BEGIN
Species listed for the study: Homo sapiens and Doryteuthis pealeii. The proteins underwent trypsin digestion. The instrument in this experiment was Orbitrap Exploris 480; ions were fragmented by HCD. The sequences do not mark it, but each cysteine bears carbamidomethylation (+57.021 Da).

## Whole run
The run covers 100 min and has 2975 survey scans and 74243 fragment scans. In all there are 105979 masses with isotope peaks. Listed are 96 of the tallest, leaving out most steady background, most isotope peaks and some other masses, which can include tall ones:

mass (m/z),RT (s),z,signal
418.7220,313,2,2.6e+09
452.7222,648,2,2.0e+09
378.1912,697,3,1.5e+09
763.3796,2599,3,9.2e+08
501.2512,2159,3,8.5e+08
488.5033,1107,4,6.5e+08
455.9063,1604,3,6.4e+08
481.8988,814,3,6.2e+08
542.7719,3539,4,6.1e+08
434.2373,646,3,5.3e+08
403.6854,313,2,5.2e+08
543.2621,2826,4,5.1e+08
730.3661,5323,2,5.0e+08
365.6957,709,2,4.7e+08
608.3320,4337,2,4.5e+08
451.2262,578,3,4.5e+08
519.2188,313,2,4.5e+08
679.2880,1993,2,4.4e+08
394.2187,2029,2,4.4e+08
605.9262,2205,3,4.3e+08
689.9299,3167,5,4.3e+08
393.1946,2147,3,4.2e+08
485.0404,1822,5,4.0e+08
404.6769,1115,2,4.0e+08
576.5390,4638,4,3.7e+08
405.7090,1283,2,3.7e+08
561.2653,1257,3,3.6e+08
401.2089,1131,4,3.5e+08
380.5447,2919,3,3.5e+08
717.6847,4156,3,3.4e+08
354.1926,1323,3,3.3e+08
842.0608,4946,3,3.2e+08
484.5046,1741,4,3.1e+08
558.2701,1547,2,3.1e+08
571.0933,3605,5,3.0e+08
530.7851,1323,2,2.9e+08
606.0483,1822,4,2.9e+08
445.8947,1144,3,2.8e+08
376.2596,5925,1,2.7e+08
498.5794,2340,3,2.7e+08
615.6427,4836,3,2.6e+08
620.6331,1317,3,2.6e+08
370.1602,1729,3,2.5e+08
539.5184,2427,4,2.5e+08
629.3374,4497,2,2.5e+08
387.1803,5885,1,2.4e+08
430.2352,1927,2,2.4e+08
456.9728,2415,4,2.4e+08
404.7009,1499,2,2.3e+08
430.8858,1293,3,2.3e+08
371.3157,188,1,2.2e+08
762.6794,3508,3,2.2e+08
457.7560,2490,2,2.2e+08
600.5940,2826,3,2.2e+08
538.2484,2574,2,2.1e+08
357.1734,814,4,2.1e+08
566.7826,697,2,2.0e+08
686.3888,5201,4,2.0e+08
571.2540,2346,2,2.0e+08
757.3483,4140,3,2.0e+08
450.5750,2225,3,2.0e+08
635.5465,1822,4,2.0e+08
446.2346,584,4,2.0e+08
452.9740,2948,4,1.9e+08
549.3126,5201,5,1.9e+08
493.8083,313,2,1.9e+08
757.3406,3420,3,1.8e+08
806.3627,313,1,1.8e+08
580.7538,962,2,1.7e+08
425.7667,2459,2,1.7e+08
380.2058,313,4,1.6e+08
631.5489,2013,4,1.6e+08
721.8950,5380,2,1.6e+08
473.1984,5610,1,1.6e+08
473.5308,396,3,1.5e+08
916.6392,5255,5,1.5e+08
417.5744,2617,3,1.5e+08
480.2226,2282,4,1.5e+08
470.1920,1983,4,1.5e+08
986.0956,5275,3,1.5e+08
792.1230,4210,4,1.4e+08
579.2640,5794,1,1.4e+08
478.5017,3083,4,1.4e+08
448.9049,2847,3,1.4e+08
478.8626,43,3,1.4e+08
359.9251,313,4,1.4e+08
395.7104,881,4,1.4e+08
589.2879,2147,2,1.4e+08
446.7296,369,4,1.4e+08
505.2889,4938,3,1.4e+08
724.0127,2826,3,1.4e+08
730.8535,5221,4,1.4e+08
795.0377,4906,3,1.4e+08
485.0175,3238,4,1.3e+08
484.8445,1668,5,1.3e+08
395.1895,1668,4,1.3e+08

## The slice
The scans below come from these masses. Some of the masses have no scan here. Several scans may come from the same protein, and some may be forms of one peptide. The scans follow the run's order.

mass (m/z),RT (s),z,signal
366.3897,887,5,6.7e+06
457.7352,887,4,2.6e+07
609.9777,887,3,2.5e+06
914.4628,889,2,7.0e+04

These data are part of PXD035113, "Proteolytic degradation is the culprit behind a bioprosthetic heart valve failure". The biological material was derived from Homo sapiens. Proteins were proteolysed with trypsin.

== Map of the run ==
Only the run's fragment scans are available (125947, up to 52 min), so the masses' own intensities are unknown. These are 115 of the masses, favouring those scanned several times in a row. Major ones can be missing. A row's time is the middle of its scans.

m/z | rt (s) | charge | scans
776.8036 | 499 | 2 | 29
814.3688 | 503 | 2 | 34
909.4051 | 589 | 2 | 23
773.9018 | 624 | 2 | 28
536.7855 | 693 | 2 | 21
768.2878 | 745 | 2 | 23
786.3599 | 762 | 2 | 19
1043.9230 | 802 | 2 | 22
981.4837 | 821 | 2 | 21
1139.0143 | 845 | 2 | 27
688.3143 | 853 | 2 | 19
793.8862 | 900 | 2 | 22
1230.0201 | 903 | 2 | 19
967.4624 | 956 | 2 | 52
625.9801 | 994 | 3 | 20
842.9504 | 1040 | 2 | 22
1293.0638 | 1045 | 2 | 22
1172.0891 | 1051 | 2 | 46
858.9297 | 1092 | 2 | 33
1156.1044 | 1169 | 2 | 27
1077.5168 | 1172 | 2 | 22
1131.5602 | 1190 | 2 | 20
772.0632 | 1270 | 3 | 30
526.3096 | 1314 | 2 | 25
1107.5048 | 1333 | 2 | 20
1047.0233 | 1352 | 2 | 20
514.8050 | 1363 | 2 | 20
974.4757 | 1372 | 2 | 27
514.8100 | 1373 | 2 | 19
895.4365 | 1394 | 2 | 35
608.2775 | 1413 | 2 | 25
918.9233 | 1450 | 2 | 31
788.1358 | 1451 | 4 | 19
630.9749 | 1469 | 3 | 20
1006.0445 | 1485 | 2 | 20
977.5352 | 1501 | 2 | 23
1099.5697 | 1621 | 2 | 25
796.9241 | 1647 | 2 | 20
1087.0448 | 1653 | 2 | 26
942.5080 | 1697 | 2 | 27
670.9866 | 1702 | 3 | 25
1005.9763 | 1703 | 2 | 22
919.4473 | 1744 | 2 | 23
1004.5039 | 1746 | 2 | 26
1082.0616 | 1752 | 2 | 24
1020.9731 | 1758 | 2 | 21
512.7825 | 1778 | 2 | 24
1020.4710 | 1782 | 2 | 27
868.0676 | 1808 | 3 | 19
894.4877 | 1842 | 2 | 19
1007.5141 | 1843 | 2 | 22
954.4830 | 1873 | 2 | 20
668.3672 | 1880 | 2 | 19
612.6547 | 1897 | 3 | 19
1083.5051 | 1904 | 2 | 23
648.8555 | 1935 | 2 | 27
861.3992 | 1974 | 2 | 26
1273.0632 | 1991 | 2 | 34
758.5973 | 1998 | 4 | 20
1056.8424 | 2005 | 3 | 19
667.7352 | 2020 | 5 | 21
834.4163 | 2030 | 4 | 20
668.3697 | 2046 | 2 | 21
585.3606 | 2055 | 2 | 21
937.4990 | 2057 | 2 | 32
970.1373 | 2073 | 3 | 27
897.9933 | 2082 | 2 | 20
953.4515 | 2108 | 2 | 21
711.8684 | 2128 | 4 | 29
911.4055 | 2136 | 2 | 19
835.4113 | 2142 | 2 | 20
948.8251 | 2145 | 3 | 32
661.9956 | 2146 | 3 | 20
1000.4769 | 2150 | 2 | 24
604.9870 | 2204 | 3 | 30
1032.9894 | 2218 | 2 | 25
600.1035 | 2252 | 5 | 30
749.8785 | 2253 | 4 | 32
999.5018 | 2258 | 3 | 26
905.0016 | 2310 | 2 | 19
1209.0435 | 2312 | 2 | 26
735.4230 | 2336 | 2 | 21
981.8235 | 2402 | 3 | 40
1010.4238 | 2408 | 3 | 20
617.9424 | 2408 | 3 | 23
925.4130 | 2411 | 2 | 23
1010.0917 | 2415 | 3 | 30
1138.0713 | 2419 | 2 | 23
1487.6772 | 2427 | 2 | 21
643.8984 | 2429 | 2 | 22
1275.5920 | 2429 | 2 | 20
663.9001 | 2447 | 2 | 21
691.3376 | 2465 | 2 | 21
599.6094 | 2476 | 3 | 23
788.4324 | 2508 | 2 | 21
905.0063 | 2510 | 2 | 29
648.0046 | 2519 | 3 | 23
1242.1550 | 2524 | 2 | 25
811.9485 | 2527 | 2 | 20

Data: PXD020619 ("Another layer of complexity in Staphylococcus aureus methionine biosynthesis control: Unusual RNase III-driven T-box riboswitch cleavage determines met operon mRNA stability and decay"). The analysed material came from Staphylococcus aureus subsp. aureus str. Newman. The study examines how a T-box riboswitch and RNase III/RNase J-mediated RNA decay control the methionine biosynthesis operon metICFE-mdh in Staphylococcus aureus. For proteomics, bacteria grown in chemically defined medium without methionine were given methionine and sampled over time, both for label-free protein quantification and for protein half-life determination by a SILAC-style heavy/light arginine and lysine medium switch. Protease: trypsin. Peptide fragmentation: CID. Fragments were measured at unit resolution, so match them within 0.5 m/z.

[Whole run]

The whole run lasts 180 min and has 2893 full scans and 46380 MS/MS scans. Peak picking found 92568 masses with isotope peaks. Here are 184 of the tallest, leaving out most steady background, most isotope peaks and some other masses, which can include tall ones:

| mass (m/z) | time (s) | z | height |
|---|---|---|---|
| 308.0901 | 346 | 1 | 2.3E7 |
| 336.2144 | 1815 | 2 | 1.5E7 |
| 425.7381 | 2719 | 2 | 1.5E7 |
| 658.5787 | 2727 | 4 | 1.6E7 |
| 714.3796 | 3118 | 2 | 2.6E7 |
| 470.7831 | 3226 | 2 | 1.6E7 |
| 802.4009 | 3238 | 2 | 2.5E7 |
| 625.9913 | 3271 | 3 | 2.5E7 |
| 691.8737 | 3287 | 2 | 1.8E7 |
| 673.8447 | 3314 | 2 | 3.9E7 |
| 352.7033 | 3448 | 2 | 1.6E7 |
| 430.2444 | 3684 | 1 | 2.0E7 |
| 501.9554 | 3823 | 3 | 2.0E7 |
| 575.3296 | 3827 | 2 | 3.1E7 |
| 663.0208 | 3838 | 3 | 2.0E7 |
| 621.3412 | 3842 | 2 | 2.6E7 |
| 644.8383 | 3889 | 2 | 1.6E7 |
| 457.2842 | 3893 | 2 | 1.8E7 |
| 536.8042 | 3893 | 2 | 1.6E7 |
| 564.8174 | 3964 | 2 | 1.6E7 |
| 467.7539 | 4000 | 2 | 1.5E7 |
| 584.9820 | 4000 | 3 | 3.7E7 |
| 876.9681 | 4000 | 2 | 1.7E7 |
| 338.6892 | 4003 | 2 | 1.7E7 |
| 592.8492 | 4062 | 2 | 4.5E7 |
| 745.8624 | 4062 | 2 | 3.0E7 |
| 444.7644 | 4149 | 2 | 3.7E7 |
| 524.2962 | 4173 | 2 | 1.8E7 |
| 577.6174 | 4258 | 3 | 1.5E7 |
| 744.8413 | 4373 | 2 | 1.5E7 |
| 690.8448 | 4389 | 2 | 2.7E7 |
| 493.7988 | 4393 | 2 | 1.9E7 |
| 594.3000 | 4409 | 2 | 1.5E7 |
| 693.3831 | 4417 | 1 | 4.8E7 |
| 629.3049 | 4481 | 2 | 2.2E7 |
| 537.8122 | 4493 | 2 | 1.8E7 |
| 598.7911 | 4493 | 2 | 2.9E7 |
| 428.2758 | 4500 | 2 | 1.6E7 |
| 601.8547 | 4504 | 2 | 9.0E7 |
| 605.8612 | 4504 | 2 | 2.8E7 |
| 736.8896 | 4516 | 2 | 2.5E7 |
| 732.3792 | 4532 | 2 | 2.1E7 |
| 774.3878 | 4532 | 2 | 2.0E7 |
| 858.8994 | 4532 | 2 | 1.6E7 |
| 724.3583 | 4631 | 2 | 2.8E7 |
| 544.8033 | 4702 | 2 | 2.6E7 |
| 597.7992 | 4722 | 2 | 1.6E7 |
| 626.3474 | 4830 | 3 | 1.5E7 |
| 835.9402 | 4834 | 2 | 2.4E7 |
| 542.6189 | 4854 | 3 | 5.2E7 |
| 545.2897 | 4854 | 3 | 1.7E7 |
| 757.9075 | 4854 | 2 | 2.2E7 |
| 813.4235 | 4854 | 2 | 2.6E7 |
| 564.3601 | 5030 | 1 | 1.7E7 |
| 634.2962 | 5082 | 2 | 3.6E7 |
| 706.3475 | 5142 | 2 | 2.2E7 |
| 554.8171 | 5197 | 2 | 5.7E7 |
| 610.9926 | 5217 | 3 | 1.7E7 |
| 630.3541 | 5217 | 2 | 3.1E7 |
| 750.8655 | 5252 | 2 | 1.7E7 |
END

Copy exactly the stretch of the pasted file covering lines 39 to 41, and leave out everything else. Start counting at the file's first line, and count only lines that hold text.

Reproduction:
571.0933,3605,5,3.0e+08
530.7851,1323,2,2.9e+08
606.0483,1822,4,2.9e+08